NEAR THE Russian city of Ozersk, about 80 miles south of Yekaterinburg, stands a warehouse like no other. The Fissile Material Storage Facility, with walls 23 feet thick, is a hanger-sized vault to protect fissile materials — highly enriched uranium and plutonium — that could be used for nuclear weapons. The facility was built at a cost of $309 million by the United States in a period of cooperation with Russia to prevent the spread of nuclear weapons materials.
Today, that period is ending. Russia informed U.S. officials in December that it wants to end nuclear security cooperation with the United States. Although anticipated for some time, the decision marks an unfortunate conclusion to an effort that was remarkable in a number of ways.
Created by Congress in 1991 as the Soviet Union was falling apart and championed by then-Sens. Sam Nunn (D-Ga.) and Richard Lugar (R-Ind.), the program extended the hand of a prosperous United States to Russia and other nations that emerged from the Soviet implosion with barely the shirts on their backs but truckloads of fissile material vulnerable to theft and diversion.
Despite decades of mistrust during the Cold War, the Nunn-Lugar program involved cooperation on the most sensitive of projects. Everything from intercontinental ballistic missiles capable of carrying nuclear warheads to artillery shells filled with deadly chemicals was destroyed and security upgrades were carried out at dozens of facilities. It wasn’t charity; the work had security benefits for both nations and the rest of the world. Overall, the program reflected a sense of magnanimity, bipartisanship and purpose in U.S. foreign policy.
After 20 years, Russia has become prosperous enough to pay for its own nuclear security, although it now faces new economic woes. In terminating nuclear cooperation amid the deepening tensions over Russia’s aggression in Ukraine, President Vladimir Putin is peevishly shooting his nation in the foot. Russia confronts serious terrorism threats, and its nuclear security, while improved, is not stellar. Fissile material remains spread out over too many time zones in too many different warehouses. On the opposite page today, Mssrs. Nunn and Lugar call for a “new approach” reflecting a more equal partnership. This is a reasonable goal, but the reality is that the bilateral relationship has soured over Mr. Putin’s perfidy and belligerence, creating a new gulf of mistrust.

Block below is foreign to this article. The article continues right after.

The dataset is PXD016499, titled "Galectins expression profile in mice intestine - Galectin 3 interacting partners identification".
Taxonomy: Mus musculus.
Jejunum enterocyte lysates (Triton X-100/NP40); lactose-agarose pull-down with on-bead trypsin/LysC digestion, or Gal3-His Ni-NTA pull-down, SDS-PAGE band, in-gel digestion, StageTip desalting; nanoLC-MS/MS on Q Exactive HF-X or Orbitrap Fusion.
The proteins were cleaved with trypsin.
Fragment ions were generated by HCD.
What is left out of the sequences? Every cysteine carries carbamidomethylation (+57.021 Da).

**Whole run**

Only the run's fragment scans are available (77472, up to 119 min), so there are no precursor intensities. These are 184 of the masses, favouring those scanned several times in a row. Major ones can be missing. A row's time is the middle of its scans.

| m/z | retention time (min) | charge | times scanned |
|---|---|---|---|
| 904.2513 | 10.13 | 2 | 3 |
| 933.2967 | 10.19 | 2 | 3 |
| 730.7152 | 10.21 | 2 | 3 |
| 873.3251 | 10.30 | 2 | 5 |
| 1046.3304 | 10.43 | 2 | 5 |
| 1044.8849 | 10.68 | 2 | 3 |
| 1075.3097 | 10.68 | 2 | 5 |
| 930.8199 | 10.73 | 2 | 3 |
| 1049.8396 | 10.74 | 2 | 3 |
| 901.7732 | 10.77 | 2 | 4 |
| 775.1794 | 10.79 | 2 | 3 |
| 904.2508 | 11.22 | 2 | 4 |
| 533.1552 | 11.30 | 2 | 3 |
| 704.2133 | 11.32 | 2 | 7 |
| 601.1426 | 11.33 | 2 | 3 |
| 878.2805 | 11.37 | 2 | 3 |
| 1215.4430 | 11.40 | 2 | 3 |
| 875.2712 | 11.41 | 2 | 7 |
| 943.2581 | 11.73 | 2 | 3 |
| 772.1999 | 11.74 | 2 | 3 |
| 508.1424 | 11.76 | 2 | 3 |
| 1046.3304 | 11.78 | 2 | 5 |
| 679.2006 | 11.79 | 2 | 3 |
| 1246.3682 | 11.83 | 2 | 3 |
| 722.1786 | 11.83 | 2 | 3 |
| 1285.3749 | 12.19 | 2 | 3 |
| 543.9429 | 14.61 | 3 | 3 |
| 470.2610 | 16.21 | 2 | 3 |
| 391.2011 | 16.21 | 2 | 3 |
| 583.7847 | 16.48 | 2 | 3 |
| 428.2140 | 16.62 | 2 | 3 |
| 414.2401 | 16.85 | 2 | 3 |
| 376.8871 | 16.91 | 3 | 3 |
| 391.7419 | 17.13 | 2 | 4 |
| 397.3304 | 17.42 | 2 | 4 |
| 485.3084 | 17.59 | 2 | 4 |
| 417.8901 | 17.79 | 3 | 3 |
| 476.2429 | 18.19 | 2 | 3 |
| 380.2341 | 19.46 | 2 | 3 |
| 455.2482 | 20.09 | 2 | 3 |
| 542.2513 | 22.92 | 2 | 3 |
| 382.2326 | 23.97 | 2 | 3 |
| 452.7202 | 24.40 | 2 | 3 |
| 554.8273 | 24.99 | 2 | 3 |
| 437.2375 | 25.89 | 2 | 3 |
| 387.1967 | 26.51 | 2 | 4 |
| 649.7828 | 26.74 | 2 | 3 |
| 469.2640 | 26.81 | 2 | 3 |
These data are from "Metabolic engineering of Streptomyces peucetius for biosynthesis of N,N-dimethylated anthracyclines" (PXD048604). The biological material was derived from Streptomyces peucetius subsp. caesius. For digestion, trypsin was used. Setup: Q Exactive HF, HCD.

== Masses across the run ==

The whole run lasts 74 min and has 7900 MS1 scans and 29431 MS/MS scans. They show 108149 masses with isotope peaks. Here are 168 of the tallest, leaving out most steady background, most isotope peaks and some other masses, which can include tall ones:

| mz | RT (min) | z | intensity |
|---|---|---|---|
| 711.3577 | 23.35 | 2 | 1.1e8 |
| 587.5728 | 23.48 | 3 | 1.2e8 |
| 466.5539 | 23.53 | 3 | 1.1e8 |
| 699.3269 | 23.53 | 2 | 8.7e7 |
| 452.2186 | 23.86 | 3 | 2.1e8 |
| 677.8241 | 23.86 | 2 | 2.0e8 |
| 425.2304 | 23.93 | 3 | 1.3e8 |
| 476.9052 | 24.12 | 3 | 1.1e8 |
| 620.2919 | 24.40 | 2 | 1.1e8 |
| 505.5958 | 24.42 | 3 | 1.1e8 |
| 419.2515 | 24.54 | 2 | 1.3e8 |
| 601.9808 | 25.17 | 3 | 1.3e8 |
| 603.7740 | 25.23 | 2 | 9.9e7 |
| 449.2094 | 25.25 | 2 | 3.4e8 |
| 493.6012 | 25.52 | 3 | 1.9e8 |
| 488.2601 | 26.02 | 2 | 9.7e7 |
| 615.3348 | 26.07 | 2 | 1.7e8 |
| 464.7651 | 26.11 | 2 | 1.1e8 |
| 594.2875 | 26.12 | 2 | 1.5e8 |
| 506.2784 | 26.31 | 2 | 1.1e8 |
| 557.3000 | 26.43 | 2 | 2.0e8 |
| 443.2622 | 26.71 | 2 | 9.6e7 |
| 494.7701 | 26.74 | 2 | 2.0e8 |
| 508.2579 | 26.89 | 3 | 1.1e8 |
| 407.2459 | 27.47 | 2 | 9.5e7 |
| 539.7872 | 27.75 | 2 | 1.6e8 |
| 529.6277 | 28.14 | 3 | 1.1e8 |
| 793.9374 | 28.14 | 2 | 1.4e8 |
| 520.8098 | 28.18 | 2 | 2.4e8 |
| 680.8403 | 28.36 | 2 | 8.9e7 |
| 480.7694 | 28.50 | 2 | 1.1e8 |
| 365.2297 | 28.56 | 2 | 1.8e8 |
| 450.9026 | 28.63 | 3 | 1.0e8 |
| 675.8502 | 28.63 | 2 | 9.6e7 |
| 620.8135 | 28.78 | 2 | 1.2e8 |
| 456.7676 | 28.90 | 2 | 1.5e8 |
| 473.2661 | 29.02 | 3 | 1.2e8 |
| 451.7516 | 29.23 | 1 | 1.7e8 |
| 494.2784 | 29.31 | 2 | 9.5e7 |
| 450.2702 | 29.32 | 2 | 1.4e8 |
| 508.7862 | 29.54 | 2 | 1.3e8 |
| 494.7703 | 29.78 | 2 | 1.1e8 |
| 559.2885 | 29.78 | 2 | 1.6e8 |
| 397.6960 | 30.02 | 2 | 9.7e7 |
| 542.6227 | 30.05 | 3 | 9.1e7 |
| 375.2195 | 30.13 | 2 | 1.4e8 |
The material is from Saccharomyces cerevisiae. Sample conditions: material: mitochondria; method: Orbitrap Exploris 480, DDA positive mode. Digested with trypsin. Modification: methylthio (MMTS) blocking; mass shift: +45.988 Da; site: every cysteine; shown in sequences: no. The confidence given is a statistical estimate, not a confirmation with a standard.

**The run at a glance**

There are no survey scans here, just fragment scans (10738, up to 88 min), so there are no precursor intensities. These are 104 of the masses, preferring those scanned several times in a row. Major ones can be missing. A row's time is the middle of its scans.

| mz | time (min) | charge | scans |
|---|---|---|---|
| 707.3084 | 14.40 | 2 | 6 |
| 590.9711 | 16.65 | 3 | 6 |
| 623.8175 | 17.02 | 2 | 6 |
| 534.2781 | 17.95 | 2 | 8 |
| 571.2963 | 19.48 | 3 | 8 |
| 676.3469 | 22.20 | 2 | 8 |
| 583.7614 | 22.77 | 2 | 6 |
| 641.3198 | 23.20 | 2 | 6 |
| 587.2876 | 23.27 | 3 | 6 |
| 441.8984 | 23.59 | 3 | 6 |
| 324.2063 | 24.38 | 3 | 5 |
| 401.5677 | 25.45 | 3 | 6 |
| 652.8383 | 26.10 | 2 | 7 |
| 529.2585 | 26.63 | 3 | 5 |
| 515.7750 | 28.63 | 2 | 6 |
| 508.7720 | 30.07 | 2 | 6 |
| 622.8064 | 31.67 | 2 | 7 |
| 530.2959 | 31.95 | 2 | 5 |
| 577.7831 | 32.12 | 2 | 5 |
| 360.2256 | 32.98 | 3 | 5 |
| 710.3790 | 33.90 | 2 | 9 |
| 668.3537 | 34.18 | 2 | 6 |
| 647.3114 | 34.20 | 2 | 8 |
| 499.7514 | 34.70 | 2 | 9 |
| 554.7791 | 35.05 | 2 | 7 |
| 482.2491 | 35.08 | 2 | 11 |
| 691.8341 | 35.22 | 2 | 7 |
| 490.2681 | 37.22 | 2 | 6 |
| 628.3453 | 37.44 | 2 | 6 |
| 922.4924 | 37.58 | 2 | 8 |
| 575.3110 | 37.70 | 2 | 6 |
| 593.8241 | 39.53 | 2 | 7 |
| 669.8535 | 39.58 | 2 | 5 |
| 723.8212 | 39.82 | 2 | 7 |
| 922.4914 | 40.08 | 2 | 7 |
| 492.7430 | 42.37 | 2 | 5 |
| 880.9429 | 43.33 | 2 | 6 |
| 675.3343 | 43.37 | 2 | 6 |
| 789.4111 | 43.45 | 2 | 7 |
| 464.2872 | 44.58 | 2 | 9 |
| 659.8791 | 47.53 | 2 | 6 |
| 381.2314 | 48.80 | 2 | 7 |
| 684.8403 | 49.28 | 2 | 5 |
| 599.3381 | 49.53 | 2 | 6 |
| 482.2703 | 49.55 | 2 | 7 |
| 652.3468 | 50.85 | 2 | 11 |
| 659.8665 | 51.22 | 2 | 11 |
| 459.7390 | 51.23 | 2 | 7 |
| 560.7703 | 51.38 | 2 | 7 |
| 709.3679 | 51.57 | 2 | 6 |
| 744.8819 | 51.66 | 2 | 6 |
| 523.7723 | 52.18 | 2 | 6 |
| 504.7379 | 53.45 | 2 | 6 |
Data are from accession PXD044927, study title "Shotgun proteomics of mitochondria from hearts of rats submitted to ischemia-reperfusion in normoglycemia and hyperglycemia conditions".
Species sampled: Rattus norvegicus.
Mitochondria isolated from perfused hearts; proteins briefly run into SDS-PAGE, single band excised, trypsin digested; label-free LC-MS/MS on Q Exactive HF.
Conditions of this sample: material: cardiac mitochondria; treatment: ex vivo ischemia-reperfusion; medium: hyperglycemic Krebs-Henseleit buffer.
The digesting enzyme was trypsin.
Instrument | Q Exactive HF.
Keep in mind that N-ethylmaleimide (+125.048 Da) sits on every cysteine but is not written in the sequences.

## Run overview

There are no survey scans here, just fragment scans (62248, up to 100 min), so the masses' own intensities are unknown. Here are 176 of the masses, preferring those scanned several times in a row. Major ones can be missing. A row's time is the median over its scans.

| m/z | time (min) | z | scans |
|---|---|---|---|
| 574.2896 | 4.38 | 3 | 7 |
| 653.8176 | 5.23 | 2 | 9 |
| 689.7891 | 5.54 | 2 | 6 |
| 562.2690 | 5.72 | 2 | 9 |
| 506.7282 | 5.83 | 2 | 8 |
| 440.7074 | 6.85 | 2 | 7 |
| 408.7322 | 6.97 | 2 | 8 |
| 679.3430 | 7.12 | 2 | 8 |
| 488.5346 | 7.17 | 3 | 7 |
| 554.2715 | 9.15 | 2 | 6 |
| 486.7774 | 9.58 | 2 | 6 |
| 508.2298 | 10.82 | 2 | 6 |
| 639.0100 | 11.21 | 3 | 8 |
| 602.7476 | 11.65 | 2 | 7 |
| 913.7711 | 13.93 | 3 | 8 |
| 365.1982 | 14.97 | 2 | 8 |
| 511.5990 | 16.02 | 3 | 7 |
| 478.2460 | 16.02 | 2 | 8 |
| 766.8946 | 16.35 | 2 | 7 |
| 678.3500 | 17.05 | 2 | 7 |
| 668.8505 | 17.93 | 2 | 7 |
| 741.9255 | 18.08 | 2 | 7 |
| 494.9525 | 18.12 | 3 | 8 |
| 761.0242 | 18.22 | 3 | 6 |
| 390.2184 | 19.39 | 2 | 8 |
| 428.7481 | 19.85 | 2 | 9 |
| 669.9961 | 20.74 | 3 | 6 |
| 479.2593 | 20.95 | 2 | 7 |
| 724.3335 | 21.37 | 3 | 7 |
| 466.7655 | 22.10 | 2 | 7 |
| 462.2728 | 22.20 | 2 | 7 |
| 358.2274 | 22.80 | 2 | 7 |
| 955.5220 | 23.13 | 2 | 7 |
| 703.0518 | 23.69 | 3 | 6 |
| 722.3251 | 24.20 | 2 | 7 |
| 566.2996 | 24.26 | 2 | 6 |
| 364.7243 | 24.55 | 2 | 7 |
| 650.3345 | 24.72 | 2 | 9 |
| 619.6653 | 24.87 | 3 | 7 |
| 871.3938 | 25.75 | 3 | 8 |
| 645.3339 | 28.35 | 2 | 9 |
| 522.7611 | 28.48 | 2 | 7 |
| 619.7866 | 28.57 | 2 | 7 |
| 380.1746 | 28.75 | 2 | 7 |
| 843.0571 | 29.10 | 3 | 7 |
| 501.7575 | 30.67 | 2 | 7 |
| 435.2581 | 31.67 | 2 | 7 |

Importantly, Nunn-Lugar is no longer just about Russia and the former Soviet Union. The programs have been used to get dangerous materials out of Libya and to destroy much of the Syrian chemical weapons stocks; to establish sentinels for biological threats on several continents; and to secure potentially vulnerable civilian nuclear material around the world, among other things. There is no question that the $1.6 billion a year or so spent for this goal has been a bargain. Two decades of operational experience in Nunn-Lugar may also prove valuable should another nuclear-armed nation suddenly collapse. Russia may be withdrawing, but the potential threats aren’t going away.